Understanding what happens when you tax the “rich”

Posted: November 14, 2006 in Uncategorized

I have a post that I am working on where I talk about my own experiences. Hopefully it should be completed tomorrow.

Tax Cuts for the “Rich” (Ron Allen)

I was having lunch at PJ’s with one of my favorite clients last week, and the conversation turned to the Campbell government’s recent round of tax cuts. “I’m opposed to those tax cuts,” the retired college instructor declared, “because they benefit the rich. The rich get much more money back than ordinary taxpayers like you and I, and that’s not fair.”

“But the rich pay more in the first place,” I argued, “so it stands to reason that they’d get more money back.” I could tell that my friend was unimpressed by this meager argument. Even college instructors are a prisoner of the myth that the “rich” somehow get a free ride in Canada. Nothing could be further from the truth. So, let’s put tax cuts in terms everyone can understand.

Suppose that every day 10 men go to PJ’s for dinner. The bill for all ten comes to $100. If it were paid the way we pay our taxes, the first four men would pay nothing; the fifth would pay $1; the sixth would pay $3; the seventh $7; the eighth $12; the ninth $18. The tenth man (the richest) would pay $59.

The 10 men ate dinner in the restaurant every day and seemed quite happy with the arrangement until the owner threw them a curve. “Since you are all such good customers,” he said, “I’m going to reduce the cost of your daily meal by $20.” Now dinner for 10 costs only $80.

The first four are unaffected. They still eat for free. Can you figure out how to divvy up the $20 savings among the remaining six so that everyone gets his fair share? The men realize that $20 divided by 6 is $3.33, but if they subtract that from everybody’s share, then the fifth man and the sixth man would end up being paid to eat their meal. The restaurant owner suggested that it would be fair to reduce each man’s bill by roughly the same amount, and he proceeded to work out the amounts each should pay. Here’s what he came up with . . .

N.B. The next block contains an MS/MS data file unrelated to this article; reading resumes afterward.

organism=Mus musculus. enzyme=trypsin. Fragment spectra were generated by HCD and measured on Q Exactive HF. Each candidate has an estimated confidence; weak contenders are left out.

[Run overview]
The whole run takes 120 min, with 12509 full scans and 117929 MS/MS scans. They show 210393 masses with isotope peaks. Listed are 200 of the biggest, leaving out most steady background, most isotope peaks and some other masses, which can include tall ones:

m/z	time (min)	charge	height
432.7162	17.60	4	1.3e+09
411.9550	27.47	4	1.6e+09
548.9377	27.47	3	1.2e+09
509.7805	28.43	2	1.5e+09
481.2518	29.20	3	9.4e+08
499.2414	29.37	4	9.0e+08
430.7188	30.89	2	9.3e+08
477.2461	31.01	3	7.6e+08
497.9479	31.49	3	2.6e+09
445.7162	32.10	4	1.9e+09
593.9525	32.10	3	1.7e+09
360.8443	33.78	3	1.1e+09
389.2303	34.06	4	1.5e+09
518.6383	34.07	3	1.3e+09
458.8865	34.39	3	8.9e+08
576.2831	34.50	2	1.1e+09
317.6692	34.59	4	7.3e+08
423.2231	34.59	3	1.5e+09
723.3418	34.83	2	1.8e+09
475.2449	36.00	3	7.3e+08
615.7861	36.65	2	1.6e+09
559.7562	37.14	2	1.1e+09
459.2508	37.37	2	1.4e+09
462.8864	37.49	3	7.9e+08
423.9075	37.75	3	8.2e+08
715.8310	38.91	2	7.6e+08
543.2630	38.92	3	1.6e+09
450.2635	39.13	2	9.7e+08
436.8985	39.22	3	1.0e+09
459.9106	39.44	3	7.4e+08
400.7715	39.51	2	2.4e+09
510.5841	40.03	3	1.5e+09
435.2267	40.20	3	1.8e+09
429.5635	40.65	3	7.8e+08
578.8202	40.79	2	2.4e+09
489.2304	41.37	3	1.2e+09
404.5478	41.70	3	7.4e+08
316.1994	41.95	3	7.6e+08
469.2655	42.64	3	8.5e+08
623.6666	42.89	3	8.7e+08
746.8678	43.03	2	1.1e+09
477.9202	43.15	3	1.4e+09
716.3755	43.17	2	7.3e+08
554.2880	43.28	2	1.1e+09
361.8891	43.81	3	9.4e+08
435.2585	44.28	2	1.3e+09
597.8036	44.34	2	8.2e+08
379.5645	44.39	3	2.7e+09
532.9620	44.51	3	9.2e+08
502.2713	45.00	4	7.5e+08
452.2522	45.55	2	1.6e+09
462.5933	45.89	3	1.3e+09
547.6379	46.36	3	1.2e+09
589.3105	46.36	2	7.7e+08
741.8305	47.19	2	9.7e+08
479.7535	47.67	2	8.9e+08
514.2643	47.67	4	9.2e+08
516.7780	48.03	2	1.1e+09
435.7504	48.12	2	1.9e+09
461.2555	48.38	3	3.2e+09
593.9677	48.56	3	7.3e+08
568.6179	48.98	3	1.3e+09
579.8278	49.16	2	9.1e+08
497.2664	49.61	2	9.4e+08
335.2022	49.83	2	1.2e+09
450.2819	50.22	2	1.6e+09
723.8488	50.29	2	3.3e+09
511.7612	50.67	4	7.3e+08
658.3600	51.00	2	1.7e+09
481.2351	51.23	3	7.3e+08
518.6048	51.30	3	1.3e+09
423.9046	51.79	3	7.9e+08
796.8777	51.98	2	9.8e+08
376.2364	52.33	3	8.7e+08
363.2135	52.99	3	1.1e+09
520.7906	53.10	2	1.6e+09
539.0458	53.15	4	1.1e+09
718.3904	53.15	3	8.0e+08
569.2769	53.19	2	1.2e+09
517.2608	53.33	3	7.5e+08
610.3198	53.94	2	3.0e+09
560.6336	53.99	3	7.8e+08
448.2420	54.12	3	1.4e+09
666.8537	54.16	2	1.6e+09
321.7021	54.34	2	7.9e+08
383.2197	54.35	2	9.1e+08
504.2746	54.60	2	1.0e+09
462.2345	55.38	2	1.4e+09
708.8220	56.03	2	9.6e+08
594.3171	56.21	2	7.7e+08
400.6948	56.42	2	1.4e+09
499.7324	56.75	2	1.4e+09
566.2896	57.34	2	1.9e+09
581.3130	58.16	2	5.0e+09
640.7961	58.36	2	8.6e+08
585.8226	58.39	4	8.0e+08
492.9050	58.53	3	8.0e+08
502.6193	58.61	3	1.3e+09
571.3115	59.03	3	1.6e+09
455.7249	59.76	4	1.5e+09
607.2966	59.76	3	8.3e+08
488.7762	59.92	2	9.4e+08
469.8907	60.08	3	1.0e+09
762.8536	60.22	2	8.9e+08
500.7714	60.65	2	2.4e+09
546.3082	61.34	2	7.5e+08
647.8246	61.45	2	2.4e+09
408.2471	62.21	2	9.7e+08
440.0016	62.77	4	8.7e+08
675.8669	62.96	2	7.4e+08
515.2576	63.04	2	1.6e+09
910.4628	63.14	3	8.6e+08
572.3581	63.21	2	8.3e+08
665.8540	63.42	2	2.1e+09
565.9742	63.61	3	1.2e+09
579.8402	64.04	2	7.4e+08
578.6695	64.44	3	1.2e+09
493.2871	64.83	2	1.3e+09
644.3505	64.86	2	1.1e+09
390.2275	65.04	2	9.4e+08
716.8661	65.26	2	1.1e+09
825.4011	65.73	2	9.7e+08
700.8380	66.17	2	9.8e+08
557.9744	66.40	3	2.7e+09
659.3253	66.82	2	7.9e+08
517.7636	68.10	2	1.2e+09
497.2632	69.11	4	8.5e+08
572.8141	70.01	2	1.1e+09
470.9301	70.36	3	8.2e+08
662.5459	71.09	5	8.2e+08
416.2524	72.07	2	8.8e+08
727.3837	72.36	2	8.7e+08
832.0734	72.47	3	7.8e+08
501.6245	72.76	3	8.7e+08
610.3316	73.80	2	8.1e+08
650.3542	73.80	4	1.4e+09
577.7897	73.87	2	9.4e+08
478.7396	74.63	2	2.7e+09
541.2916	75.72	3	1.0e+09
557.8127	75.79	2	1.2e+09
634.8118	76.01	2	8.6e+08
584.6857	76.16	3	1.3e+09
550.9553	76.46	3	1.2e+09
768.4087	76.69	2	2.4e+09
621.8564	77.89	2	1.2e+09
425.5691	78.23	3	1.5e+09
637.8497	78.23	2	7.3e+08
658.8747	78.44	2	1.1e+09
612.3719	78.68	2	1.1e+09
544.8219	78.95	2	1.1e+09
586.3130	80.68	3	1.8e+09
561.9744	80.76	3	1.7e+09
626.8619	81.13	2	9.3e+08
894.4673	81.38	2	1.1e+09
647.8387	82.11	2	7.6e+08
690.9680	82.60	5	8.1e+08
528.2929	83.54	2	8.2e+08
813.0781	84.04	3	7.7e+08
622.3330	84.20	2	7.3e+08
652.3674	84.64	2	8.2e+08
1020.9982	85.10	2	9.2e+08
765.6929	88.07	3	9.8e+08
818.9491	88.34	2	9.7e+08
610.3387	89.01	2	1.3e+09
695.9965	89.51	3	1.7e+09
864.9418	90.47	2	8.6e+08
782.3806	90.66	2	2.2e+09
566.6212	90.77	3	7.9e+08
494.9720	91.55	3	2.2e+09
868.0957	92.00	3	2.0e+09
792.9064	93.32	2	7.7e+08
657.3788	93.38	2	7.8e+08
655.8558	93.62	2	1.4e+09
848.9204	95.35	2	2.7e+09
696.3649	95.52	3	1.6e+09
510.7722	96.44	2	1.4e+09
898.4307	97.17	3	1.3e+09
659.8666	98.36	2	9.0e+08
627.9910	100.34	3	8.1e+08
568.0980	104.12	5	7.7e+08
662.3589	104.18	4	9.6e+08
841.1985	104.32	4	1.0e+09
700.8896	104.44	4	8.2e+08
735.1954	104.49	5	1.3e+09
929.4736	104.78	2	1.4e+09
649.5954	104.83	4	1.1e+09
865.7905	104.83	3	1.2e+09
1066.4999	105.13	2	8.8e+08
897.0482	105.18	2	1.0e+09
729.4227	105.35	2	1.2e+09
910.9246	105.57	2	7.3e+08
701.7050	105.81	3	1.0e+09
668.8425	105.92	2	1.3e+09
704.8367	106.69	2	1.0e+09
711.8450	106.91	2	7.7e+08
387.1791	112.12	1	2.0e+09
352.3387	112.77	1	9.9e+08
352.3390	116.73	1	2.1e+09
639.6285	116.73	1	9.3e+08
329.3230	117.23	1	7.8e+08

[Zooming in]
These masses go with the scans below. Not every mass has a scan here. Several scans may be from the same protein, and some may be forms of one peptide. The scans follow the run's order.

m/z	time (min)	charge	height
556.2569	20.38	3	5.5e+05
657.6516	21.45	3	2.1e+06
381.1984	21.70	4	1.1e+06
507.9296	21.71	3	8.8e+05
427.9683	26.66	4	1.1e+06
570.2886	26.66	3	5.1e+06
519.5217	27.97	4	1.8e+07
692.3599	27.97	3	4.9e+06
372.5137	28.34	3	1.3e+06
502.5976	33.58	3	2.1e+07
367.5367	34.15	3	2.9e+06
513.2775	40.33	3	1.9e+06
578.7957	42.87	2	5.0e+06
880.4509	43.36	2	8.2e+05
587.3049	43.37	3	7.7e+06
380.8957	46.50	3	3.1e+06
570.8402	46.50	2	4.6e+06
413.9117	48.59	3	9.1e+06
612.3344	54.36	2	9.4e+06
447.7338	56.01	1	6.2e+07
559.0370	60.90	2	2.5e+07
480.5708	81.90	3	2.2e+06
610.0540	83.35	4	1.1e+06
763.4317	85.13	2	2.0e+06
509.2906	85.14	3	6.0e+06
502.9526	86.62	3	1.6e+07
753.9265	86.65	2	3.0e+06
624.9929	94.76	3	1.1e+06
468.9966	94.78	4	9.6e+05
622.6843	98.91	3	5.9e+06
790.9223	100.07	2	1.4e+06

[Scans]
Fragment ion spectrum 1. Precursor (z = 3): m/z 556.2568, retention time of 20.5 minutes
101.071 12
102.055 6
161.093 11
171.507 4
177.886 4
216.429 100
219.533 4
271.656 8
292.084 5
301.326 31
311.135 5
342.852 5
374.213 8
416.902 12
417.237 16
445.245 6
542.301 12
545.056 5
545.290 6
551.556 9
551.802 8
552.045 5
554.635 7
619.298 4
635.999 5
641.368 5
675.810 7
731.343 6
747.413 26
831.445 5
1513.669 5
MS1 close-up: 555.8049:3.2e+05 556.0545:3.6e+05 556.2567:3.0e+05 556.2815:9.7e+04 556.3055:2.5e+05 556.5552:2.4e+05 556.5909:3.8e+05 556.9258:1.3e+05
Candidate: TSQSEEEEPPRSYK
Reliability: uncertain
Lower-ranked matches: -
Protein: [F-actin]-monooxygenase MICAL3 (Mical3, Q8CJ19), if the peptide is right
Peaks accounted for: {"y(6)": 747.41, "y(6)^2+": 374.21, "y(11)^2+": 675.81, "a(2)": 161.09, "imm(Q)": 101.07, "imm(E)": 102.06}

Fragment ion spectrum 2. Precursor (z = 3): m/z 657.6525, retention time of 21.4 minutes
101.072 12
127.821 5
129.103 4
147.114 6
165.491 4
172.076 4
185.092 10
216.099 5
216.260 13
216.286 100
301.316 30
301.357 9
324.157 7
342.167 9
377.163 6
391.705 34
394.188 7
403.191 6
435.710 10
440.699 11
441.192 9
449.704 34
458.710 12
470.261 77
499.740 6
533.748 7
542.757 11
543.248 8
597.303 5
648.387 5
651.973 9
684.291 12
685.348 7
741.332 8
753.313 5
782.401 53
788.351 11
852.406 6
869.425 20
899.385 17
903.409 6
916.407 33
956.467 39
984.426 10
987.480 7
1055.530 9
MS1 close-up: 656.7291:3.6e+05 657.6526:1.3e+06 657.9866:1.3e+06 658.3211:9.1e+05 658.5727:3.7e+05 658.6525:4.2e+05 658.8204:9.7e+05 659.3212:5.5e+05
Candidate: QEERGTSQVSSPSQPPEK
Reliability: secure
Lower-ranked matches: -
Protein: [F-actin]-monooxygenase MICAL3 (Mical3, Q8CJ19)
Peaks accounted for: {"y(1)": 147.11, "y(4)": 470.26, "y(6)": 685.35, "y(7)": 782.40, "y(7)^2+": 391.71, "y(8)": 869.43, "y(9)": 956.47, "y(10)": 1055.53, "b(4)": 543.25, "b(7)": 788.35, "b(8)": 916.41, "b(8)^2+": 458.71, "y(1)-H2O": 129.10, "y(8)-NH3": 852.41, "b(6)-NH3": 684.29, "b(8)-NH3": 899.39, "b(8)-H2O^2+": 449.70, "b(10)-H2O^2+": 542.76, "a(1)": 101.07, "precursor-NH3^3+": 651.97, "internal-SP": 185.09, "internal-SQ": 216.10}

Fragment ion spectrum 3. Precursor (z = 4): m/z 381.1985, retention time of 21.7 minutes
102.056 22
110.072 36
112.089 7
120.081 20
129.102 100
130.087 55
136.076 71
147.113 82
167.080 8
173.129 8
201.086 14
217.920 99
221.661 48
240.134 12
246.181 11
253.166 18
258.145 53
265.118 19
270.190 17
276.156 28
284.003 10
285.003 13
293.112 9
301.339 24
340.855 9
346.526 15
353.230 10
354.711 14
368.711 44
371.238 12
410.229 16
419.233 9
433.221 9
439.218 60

The fifth man paid nothing; the sixth pitched in $2; the seventh paid $5; the eighth paid $9; the ninth paid $12; leaving the tenth man with a bill of $52 instead of $59. Outside the restaurant, the men began to compare their savings.

“I only got a dollar out the $20,” declared the sixth man. Pointing to the tenth, he said, “And he got $7!”

“Yeah, that’s right,” exclaimed the fifth man. “I only saved a dollar, too. It’s unfair that he got seven times more than me!”

“That’s true,” shouted the seventh man. “Why should he get $7 back when I got only $2? The wealthy get all the breaks.”

“Wait a minute,” yelled the first four men in unison. “We didn’t get anything at all. The system exploits the poor.”

The nine men surrounded the tenth and beat him up. The next night he didn’t show up for dinner, so the nine sat down and ate without him. But when it came time to pay the bill, they discovered something important. They were $52 short!

And that, boys and girls and college instructors, is how Canada’s tax system works. The people who pay the highest taxes get the most benefit from a tax reduction. Tax them too much, attack them for being wealthy, and they just may not show up at the table anymore. There are lots of good restaurants in Switzerland and the Caribbean. (source)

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Comments
  1. Saudia says:

    cute. Can you break that down for me in regard to American taxpayers.

  2. Duane says:

    The same scenario would apply for American taxpayers.

  3. exe says:

    The rich person benefits from tax shelters before he pays taxes. So in the restaurant he has the first three or four courses of the meal for free. If more of the income can be sheltered, the rich person might become theoretically “poor” and pay nothing.

  4. Duane says:

    UPDATED COMMENT

    Trust me, this (meaning what you have just mentioned) does not apply to all that are classified or seen as “rich”.

  5. hmm… what about the part where less taxes means less food, so the poor continue to go hungry without this deal, but the rich guy could go somewhere else where he’ll get more food and not haveto care about his fellow starving brothers??

    On the other hand.. its not like the money actually goes to food and people’s real needs anyway…

  6. gretchenmanchester says:

    If you are suggesting that the wealthy will leave the country in droves if we repeal the Bush tax cuts, that is ludicrous. First of all, where would they go? Almost every other Western country has socialized health care which means what…Higher taxes.

    I suppose they could migrate to South America and live like royalty, but they wouldn’t. The wealthy don’t want to retire and stick with what they have. They need a heavily capitalist system to milk as much money out of the pockets of consumers as they can. It is their addiction. Greed.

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